How Houseplants Can Help You Fight the Winter Blues

With shorter days, longer nights, and the cold keeping you inside, indoor gardening can bring mood-boosting nature into your space.

As fall transitions into winter and leaves and temperatures drop, it’s not really surprising that your mood can follow. With shorter days, a lack of sunlight, and the inability to spend a lot of time outdoors (depending on where you live), many people struggle with feeling down or not like their normal selves during this time of year.

This phenomenon is known as seasonal affective disorder (aka SAD), and it can last about four to five months. SAD has been part of the mental health discourse for years now, but it has gotten even more attention since the pandemic and rise of TikTok. Bisma Anwar, a licensed mental health counselor based in New York, was doing panels about the disorder before COVID-19, but she’s noticed an uptick in conversations around SAD.

Room with snake plants and hanging monstera

Better Homes & Gardens

Symptoms to watch for include a change to your sleep schedule, difficulty with appetite, feelings of loneliness and isolation, and an increase in feelings of helplessness, Anwar says.

Whether you experience SAD fully or just get a bit of the winter blues every year, it’s never a bad idea to indulge in some self care when you’re feeling low. If you’re looking for an easy and affordable way to get solace, try taking on a few plants or starting an indoor garden: Research suggests that greenery can boost our mood and have other positive effects.

In 2019, Melinda Knuth, an assistant professor at North Carolina State in the horticulture department, and one of her colleagues published an updated review summarizing the different effects plants have on people. They combed through existing studies from the last 10 years on emotional and mental health benefits—which totaled to about 2,500 articles and nine months of work. 

“We talked about the fact that plants can help you reduce the stress hormone cortisol, just by being around plants,” Knuth says. “Not only can we have this subconscious benefit when [we’re] near them, but just simply looking at a picture of a plant can also help reduce your blood pressure and heart rate, which is incredible.”

The reasoning behind this goes back to evolution—humans have relied on plants since the beginning of time to provide nourishment, protection, and fuel, Knuth points out, and we have an innate relationship with them. So in today’s world (where we’re a little more removed from nature than we were during hunting and gathering times), caring for houseplants or gardening indoors gives us that connection. Just as walking or hiking outdoors puts us in a calmer state, that feeling translates when you bring nature inside your home. 

It’s also about self care: Taking the time to be mindful and do activities you enjoy and help you relax will almost always give you a mood boost. Even if you don’t consider yourself a plant person, taking on even one as part of your self-care routine provides benefits in a number of ways.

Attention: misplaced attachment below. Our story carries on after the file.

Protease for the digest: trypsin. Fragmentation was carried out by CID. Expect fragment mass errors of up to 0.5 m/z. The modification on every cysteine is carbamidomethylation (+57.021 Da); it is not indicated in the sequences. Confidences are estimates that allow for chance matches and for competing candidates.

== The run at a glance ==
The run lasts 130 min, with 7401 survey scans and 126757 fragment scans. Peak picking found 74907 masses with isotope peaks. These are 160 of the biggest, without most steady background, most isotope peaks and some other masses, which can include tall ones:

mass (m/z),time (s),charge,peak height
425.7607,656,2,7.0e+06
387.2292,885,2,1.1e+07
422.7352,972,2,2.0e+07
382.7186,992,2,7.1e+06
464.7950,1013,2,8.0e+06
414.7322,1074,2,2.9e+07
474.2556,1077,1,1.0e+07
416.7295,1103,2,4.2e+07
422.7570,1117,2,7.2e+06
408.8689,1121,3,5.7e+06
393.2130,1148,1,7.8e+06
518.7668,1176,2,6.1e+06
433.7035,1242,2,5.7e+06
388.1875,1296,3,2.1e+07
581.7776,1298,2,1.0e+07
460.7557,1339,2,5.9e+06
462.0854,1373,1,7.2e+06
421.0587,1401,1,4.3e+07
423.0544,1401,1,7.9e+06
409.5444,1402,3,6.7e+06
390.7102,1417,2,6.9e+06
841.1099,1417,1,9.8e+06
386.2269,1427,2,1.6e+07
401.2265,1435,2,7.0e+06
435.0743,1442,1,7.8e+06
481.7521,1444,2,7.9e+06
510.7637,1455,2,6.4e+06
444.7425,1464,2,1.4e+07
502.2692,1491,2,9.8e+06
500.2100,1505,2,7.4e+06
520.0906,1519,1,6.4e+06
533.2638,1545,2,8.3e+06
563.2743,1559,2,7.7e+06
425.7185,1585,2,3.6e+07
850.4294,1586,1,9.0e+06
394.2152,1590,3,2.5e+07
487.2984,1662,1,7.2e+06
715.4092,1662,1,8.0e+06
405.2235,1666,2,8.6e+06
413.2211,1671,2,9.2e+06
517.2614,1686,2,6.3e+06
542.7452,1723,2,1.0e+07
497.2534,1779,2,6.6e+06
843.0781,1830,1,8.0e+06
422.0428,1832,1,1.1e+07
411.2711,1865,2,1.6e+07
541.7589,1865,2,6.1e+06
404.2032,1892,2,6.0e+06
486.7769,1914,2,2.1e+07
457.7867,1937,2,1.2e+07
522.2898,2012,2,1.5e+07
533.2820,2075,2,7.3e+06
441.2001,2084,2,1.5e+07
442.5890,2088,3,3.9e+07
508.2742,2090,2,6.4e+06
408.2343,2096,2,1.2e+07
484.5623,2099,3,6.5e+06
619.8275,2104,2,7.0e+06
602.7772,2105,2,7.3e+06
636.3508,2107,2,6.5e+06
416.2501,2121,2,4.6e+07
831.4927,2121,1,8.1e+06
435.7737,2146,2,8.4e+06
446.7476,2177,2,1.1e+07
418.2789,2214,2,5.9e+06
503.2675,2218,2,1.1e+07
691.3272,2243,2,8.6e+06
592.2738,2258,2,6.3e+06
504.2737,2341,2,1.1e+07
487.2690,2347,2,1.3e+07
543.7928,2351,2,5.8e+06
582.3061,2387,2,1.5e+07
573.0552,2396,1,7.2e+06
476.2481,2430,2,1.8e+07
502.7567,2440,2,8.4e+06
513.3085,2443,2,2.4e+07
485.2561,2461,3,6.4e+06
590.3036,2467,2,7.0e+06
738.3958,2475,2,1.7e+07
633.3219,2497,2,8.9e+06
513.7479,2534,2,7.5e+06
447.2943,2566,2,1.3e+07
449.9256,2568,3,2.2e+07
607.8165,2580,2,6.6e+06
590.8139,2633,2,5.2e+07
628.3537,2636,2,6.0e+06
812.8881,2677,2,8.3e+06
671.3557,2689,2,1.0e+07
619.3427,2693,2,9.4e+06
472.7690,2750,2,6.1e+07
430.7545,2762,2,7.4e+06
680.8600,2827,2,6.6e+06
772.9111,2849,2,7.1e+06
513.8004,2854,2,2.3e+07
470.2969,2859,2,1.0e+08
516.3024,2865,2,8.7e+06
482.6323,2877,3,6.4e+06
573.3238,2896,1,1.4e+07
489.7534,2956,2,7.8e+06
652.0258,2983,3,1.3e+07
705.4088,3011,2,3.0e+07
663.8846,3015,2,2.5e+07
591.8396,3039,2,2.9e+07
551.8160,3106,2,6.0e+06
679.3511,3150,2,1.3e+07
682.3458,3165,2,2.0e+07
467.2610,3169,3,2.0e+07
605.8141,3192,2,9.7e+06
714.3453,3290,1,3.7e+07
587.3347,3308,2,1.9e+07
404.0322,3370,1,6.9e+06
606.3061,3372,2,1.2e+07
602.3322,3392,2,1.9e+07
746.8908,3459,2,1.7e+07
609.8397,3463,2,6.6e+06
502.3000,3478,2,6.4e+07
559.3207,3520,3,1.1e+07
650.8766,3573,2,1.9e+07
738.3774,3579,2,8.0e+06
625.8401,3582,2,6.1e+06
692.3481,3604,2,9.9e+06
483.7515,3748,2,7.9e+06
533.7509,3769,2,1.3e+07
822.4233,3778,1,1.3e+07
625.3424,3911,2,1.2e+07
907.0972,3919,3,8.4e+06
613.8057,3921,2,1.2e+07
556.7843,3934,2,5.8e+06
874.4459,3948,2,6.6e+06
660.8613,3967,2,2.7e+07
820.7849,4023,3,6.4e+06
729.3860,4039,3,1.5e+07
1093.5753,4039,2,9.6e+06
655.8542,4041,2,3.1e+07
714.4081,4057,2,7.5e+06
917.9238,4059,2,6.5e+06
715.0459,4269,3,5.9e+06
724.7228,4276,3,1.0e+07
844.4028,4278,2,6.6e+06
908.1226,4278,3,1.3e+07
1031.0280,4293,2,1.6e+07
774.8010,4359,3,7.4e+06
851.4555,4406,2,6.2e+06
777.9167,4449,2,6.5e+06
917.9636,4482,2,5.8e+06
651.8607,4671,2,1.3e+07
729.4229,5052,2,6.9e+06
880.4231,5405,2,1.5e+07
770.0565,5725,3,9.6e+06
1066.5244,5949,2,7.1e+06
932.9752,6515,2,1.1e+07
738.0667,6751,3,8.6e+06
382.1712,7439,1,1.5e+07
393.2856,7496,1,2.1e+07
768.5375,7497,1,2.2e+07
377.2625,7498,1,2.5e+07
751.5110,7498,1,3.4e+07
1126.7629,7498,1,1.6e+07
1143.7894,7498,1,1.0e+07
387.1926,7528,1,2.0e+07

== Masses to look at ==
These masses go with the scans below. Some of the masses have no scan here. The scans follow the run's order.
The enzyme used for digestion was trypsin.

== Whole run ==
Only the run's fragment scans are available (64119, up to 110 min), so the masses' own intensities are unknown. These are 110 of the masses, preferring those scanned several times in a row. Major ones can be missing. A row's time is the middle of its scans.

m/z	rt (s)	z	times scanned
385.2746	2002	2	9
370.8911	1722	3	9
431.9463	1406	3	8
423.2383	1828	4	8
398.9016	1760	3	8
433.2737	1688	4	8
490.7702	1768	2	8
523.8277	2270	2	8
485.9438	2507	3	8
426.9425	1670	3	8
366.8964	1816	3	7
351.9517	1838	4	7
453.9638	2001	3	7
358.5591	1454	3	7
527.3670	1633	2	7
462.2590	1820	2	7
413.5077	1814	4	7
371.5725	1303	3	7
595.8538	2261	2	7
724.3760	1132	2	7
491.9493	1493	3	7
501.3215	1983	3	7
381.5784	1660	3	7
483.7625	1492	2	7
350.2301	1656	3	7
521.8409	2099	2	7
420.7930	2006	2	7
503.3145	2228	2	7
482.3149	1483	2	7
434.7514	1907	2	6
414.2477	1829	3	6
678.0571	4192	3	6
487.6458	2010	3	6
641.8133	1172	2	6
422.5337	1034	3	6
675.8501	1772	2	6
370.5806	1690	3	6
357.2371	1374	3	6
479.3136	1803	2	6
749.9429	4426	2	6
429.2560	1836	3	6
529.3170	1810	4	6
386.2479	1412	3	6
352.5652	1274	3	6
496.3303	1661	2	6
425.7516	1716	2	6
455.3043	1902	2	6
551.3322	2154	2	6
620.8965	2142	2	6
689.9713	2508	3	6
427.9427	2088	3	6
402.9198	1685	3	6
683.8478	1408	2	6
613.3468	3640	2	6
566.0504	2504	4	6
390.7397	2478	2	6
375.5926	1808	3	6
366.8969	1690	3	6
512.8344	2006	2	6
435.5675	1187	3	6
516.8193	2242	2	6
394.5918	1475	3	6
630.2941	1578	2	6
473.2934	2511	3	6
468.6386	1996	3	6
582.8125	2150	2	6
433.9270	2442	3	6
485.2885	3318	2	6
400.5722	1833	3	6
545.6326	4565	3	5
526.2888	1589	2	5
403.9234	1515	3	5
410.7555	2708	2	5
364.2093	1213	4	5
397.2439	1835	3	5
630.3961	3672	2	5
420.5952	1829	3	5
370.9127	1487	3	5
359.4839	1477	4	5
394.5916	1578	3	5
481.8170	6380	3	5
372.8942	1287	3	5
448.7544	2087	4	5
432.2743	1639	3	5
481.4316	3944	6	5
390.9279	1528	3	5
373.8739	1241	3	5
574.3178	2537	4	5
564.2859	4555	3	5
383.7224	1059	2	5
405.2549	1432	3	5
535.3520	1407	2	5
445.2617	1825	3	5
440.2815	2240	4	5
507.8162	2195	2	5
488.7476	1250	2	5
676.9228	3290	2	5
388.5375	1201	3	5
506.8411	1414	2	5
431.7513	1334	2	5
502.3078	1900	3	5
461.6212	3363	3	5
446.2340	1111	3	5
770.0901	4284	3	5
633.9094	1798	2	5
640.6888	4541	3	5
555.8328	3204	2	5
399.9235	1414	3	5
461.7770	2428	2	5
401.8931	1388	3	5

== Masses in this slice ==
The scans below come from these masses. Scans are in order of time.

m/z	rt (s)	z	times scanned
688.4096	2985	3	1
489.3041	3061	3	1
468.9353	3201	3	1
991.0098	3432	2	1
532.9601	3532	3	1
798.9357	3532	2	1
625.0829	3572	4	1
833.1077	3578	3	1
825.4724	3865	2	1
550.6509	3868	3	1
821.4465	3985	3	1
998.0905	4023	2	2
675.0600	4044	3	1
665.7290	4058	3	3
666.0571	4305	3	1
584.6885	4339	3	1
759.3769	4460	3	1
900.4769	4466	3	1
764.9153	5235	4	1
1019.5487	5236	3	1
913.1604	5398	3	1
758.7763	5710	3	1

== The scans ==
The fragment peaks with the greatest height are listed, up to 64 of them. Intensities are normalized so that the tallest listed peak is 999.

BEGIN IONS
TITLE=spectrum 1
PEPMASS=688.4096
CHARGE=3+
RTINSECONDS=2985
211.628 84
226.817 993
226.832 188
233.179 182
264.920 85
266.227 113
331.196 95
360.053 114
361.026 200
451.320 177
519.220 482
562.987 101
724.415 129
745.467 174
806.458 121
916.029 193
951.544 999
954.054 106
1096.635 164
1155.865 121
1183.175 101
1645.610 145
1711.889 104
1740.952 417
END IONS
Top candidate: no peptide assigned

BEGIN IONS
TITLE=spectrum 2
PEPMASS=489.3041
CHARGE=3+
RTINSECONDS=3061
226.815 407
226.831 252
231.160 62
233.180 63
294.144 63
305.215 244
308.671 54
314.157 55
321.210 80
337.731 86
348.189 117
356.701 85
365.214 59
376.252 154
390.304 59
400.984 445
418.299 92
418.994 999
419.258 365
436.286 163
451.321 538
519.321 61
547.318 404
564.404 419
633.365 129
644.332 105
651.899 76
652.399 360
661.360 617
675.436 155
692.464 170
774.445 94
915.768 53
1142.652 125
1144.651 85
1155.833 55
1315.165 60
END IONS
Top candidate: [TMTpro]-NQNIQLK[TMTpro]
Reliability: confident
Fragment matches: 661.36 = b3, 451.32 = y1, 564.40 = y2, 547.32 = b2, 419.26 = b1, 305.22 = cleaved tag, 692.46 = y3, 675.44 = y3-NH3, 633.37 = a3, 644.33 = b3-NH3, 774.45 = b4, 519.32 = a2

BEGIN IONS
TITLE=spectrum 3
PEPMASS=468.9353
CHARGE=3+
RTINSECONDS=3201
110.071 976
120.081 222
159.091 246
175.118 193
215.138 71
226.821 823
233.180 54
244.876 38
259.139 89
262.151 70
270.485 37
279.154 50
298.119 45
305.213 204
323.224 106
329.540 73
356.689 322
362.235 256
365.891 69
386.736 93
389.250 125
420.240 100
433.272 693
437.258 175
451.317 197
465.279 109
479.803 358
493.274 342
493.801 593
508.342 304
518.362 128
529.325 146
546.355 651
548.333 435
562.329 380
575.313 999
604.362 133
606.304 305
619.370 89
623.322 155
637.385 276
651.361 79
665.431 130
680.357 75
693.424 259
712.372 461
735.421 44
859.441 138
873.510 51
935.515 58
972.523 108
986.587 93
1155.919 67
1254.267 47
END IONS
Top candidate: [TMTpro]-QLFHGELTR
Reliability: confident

“There’s something innate in humans to take care of something, and that can be a very grounding experience, a very mindful experience, and it can help you just have a sense of routine,” Anwar says. “You look outside, it's very barren now [in the wintertime]. The trees and everything, the leaves, everything’s gone. But if you have indoor plants, then you’re still engaging with that colorful nature and the green and everything, and there’s a very pleasant feeling that really comes up for us.”

Self care can also serve as a form of distraction, Anwar explains, which helps you turn your mind away from negative thoughts or feelings. In a video about SAD on her TikTok, therappuccino, she gives a personal example of how she uses her love for coffee in this way—trying new flavors, making cappuccinos, and just generally engaging more with her daily coffee ritual. She also recommends journaling and meditation, even if it’s for five minutes a day, to let yourself be in the moment.

If you’ve never owned a real plant or are stressed about the caring process, start off with one or two—you can always add more to your collection once you get into a routine. Knuth suggests getting pothos or snake plants because they can survive in low-light environments. If you have a good amount of natural light in your home, incorporate plants with flowers, like orchids, bromeliads, petunias, or amaryllis—they can have an even greater effect on your mental health. Even fake plants have an impact. 

“It's almost like a return to nature,” Knuth says. “In my opinion, that's where we should be in terms of our health, because we place ourselves in this artificial environment. This is why we’re seeing these subconscious health effects—we don't even have to know that they're happening. Just [plants] being around can help us.”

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